Je me sens en grande santé. Pourtant, quand le diagnostic de SLA est posé, toute ma vie est modifiée. Mon corps, lentement, me trahit. Par la musique, la littérature et la pratique de la peinture, j'ai trouvé une nouvelle façon de vivre. Bob Dylan, Kafka... Je replonge dans mes souvenirs de jeunesse, les confronte à l'ici et maintenant. J'ai décidé de faire un bon usage de ma maladie.
Background: despite being a terminal neurodegenerative disease, the role of palliative care is less recognised for motor neurone disease than for other life-limiting conditions. Understanding the experiences of, and need for, palliative care for patients and carers is key to configuring optimal policy and healthcare services.
Aim: To explore the experiences of, and need for, palliative care of people with motor neurone disease and their informal carers across the disease trajectory.
Design: A systematic review of qualitative research conducted using Thematic Synthesis – PROSPERO registration CRD42017075311.
Data Sources: four electronic databases were searched (MEDLINE, CINAHL, PsycINFO, Social Science Citation Index) using terms for motor neurone disease, amyotrophic lateral sclerosis, palliative care, and qualitative research, from inception to November 2018. Included papers were data extracted and assessed for quality.
Results: A total of 41 papers were included, representing the experiences of 358 people with motor neurone disease and 369 caregivers. Analytical themes were developed detailing patients’ and carers’ experiences of living with motor neurone disease and of palliative care through its trajectory including response to diagnosis, maintaining control, decision-making during deterioration, engaging with professionals, planning for end-of-life care, bereavement.
Conclusion: The review identified a considerable literature exploring the care needs of people with motor neurone disease and their carers; however, descriptions of palliative care were associated with the last days of life. Across the disease trajectory, clear points were identified where palliative care input could enhance patient and carer experience of the disease, particularly at times of significant physical change.
BACKGROUND: A developing body of evidence has provided valuable insight into the experiences of caregivers of people with motor neuron disease; however, understandings of how best to support caregivers remain limited.
AIM: This study sought to understand concepts related to the motor neuron disease caregiver experience which could inform the development of supportive interventions.
DESIGN: A qualitative thematic analysis of a one-off semistructured interview with caregivers was undertaken.
SETTING/PARTICIPANTS: Caregivers of people with motor neuron disease were recruited from a progressive neurological diseases clinic in Melbourne, Australia.
RESULTS: 15 caregivers participated. Three key themes were identified: (1) The Thief: the experience of loss and grief across varied facets of life; (2) The Labyrinth: finding ways to address ever changing challenges as the disease progressed; (3) Defying fate: being resilient and hopeful as caregivers tried to make the most of the time remaining.
CONCLUSIONS: Caregivers are in need of more guidance and support to cope with experiences of loss and to adapt to changeable care giving duties associated with disease progression. Therapeutic interventions which target these experiences of loss and change are worth investigation.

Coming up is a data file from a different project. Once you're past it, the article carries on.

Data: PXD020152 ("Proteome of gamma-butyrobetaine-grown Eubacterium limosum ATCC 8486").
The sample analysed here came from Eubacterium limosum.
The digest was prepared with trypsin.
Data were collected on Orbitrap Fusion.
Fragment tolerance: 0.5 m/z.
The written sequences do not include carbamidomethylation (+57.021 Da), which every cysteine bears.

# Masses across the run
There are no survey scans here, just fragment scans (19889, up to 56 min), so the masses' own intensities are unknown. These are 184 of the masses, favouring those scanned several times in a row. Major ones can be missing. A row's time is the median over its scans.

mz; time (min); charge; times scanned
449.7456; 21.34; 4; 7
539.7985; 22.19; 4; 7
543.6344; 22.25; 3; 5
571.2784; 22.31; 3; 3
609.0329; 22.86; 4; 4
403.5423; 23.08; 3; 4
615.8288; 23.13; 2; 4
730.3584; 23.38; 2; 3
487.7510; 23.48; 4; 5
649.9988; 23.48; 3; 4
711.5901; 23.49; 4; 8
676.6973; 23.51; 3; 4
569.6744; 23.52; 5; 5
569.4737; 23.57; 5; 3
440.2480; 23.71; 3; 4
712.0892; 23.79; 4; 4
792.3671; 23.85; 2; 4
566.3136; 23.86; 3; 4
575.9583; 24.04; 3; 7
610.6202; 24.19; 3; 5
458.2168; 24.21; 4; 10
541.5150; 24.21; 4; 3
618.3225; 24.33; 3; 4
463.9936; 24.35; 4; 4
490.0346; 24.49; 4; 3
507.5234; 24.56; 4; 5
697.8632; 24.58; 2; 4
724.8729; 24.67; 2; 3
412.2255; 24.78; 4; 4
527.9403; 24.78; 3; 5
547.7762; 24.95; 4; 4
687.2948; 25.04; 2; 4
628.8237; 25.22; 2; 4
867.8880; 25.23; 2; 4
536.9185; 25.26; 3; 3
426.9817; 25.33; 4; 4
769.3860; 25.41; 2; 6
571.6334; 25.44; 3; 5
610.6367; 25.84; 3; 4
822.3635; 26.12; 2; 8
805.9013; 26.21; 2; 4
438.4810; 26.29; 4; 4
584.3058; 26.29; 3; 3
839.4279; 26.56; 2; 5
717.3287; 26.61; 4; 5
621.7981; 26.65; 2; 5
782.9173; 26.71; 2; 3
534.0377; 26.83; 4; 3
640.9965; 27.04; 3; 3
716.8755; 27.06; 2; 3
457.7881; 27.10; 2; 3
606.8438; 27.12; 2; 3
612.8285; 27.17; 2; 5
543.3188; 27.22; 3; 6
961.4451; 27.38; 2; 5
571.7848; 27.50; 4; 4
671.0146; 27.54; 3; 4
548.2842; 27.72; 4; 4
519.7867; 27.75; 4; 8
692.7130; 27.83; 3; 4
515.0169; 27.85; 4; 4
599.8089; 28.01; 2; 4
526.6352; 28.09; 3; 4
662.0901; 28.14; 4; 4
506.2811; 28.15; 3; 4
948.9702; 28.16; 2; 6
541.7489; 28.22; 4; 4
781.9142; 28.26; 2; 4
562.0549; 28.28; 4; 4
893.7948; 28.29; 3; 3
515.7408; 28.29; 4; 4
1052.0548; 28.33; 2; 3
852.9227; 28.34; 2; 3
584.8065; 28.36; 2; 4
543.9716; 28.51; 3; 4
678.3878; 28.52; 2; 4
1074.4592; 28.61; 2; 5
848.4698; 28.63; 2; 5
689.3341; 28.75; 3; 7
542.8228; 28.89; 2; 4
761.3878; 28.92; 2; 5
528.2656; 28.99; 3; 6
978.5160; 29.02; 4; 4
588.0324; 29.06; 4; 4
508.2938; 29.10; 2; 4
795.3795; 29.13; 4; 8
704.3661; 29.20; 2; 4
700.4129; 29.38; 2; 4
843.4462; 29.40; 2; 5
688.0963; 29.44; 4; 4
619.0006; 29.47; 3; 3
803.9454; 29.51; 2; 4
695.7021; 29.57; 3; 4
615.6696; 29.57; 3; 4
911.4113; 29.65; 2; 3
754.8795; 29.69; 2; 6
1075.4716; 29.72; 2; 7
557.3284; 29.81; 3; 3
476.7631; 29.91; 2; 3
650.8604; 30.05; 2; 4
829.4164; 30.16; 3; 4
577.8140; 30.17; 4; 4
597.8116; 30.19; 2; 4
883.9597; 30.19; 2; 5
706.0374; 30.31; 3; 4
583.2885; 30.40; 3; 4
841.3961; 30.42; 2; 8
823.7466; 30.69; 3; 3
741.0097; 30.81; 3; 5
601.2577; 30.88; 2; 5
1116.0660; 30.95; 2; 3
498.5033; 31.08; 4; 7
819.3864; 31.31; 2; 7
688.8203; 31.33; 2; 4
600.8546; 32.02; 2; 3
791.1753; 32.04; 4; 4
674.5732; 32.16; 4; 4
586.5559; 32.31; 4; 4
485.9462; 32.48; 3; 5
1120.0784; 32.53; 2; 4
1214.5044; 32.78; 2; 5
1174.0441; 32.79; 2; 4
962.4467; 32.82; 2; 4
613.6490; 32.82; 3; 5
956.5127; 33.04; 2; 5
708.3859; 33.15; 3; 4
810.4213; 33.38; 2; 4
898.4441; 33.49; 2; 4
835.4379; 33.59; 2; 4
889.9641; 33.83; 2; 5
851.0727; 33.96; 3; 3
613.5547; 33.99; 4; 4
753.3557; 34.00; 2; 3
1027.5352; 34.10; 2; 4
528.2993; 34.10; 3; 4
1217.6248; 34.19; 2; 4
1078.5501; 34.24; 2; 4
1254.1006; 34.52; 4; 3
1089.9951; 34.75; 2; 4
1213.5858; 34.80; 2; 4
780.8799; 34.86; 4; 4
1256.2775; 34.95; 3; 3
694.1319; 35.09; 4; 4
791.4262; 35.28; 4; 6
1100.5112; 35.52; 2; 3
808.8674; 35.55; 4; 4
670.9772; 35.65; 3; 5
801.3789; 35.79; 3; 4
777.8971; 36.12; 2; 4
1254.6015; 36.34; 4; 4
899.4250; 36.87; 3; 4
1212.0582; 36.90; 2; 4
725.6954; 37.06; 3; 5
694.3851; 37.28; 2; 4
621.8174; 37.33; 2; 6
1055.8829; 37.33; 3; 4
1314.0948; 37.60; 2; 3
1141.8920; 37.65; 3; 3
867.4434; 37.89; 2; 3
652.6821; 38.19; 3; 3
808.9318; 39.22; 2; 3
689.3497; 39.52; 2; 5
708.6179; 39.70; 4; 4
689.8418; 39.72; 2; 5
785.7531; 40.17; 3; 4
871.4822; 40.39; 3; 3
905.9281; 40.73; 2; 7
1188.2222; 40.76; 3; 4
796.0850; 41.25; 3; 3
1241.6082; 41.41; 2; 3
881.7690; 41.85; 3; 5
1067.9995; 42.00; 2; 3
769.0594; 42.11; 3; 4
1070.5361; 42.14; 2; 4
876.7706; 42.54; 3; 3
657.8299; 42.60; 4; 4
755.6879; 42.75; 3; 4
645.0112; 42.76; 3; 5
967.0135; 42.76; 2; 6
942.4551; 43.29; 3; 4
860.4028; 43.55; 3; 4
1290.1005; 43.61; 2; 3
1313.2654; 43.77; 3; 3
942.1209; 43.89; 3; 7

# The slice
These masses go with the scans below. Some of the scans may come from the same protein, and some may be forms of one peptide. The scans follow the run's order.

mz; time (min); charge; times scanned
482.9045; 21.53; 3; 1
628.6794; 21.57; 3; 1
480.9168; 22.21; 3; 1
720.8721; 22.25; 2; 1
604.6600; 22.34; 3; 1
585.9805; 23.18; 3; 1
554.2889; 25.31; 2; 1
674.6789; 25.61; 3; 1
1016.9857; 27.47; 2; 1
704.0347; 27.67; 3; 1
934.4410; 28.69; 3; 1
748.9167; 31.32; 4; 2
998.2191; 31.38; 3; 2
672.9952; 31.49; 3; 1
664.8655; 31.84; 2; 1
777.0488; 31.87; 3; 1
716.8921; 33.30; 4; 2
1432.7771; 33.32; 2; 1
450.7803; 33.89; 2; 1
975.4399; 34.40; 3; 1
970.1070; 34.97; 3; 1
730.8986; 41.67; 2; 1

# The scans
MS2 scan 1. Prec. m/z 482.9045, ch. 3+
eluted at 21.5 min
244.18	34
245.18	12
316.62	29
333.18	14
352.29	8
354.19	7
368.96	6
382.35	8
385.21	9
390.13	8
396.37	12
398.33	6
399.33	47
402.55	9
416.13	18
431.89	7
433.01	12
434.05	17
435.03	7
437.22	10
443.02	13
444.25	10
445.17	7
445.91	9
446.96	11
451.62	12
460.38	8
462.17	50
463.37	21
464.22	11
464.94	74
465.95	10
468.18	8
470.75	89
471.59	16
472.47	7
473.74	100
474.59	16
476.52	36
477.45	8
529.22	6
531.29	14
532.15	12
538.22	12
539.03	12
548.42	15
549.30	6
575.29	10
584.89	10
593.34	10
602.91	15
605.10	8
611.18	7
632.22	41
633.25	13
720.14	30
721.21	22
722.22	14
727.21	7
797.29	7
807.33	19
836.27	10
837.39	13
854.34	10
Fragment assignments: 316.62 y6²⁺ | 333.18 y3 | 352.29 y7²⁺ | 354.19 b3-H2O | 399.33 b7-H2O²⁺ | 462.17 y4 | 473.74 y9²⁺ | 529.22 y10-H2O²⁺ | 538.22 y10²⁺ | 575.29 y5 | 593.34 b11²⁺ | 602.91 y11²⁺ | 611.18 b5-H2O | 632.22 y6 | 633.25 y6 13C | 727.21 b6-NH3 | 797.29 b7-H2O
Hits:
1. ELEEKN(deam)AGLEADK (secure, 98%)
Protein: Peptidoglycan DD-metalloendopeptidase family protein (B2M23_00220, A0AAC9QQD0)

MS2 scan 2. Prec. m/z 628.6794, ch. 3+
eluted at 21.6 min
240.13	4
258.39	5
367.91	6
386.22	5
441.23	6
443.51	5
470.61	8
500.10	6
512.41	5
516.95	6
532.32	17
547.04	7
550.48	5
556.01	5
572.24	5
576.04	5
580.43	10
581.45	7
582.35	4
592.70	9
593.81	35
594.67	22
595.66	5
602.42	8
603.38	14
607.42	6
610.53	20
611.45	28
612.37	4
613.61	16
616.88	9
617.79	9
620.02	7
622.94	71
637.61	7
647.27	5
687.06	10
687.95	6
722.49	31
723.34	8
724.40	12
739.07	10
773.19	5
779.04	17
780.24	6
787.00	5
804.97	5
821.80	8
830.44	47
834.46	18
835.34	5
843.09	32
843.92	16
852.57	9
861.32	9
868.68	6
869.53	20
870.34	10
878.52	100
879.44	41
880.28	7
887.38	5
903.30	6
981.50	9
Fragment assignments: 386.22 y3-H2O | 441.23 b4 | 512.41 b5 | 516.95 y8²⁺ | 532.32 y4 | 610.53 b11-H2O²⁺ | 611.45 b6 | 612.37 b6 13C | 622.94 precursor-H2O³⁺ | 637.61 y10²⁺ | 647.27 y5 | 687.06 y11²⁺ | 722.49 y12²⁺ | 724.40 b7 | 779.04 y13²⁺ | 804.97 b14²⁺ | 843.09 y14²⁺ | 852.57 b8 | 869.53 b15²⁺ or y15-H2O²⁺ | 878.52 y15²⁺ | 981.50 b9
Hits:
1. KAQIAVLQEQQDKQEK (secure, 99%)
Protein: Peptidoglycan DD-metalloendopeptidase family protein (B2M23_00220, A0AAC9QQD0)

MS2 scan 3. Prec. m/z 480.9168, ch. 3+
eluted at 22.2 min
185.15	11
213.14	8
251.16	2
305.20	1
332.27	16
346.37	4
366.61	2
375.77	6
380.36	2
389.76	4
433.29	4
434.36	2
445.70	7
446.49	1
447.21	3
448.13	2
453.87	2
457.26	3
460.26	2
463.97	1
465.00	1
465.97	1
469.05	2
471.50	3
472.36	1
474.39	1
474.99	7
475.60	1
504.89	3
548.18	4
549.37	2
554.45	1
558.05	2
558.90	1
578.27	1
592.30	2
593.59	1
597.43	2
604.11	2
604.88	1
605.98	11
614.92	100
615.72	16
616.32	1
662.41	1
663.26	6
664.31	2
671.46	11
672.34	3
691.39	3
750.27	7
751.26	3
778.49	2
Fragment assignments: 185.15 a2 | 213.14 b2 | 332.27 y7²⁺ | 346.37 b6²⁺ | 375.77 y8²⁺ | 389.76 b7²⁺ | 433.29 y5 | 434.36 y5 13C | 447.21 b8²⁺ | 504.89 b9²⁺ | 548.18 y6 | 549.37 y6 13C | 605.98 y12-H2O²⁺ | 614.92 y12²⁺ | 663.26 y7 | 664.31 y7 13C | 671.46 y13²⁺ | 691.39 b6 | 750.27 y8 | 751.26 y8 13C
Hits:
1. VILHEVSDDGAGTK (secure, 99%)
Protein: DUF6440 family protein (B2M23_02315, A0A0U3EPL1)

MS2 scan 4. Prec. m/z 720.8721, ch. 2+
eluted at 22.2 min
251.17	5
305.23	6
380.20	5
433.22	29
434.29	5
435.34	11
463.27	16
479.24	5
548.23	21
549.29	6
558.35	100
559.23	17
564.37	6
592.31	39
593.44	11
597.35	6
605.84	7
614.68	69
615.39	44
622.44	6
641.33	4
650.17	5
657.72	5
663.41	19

TRIAL REGISTRATION NUMBER: ACTRN12615000120572, pre-results.
Amyotrophic lateral sclerosis (ALS) is a rapidly progressive and fatal neurodegenerative disorder with enormous palliative care (PC) needs that begin at the time of diagnosis. Although it is an uncommon disease, clinicians who work in PC or hospice are likely to encounter ALS somewhat frequently given the needs of patients with ALS with regard to psychosocial support, symptom management, advance care planning (ACP), caregiver support, and end-of-life care. As such, PC clinicians should be familiar with the basic principles of ALS symptoms, treatments, disease course, and issues around ACP. This article, written by a team of neurologists and PC physicians, seeks to provide PC clinicians with tips to improve their comfort and skills caring for patients with ALS and their families.
AIMS AND OBJECTIVES: This study explores everyday life experience of relatives of people with ALS living at home with mechanical ventilation and formal caregivers.
BACKGROUND: ALS is a rapidly progressive disease affecting not only the patient but also close relatives. A burden is placed on relatives affecting their mental and physical health in settings where they provide care. Few studies have examined the everyday life challenges of close relatives with formal caregivers at home and home mechanical ventilation, which often prolongs survival.
DESIGN: We undertook a qualitative study with a phenomenological-hermeneutic approach inspired by Ricoeur. Eleven close relatives were interviewed and the three-level analysis method developed by Dreyer and Pedersen was conducted. The Consolidated Criteria for Reporting Qualitative Research checklist was used.
RESULTS: Four themes were derived from the data during analysis: Vulnerable relatives fighting to keep track of everything, Formal caregivers - a distressing relief, A prison without personal space, and We are in this together until the end.
CONCLUSIONS: Close relatives of persons with ALS are burdened with everyday life challenges despite having formal caregivers at home, and they feel imprisoned. Despite these challenges and concerns about the end of life of their relative, they stay until the end.
RELEVANCE TO CLINICAL PRACTICE: There is clearly a need to investigate interventions in clinical practice supporting close relatives to prepare them for what to expect during a prolonged disease course.
PURPOSE: To describe key stakeholders' perspectives on specialist palliative care and its integration into the management of amyotrophic lateral sclerosis (ALS).
METHODS: The study conducted was a qualitative, noninterventional, descriptive study. Data were collected via individual interviews of 42 stakeholders (n = 14 patients, n = 16 family caregivers, and n = 12 health-care providers). Transcribed interviews were analyzed using inductive thematic analysis techniques.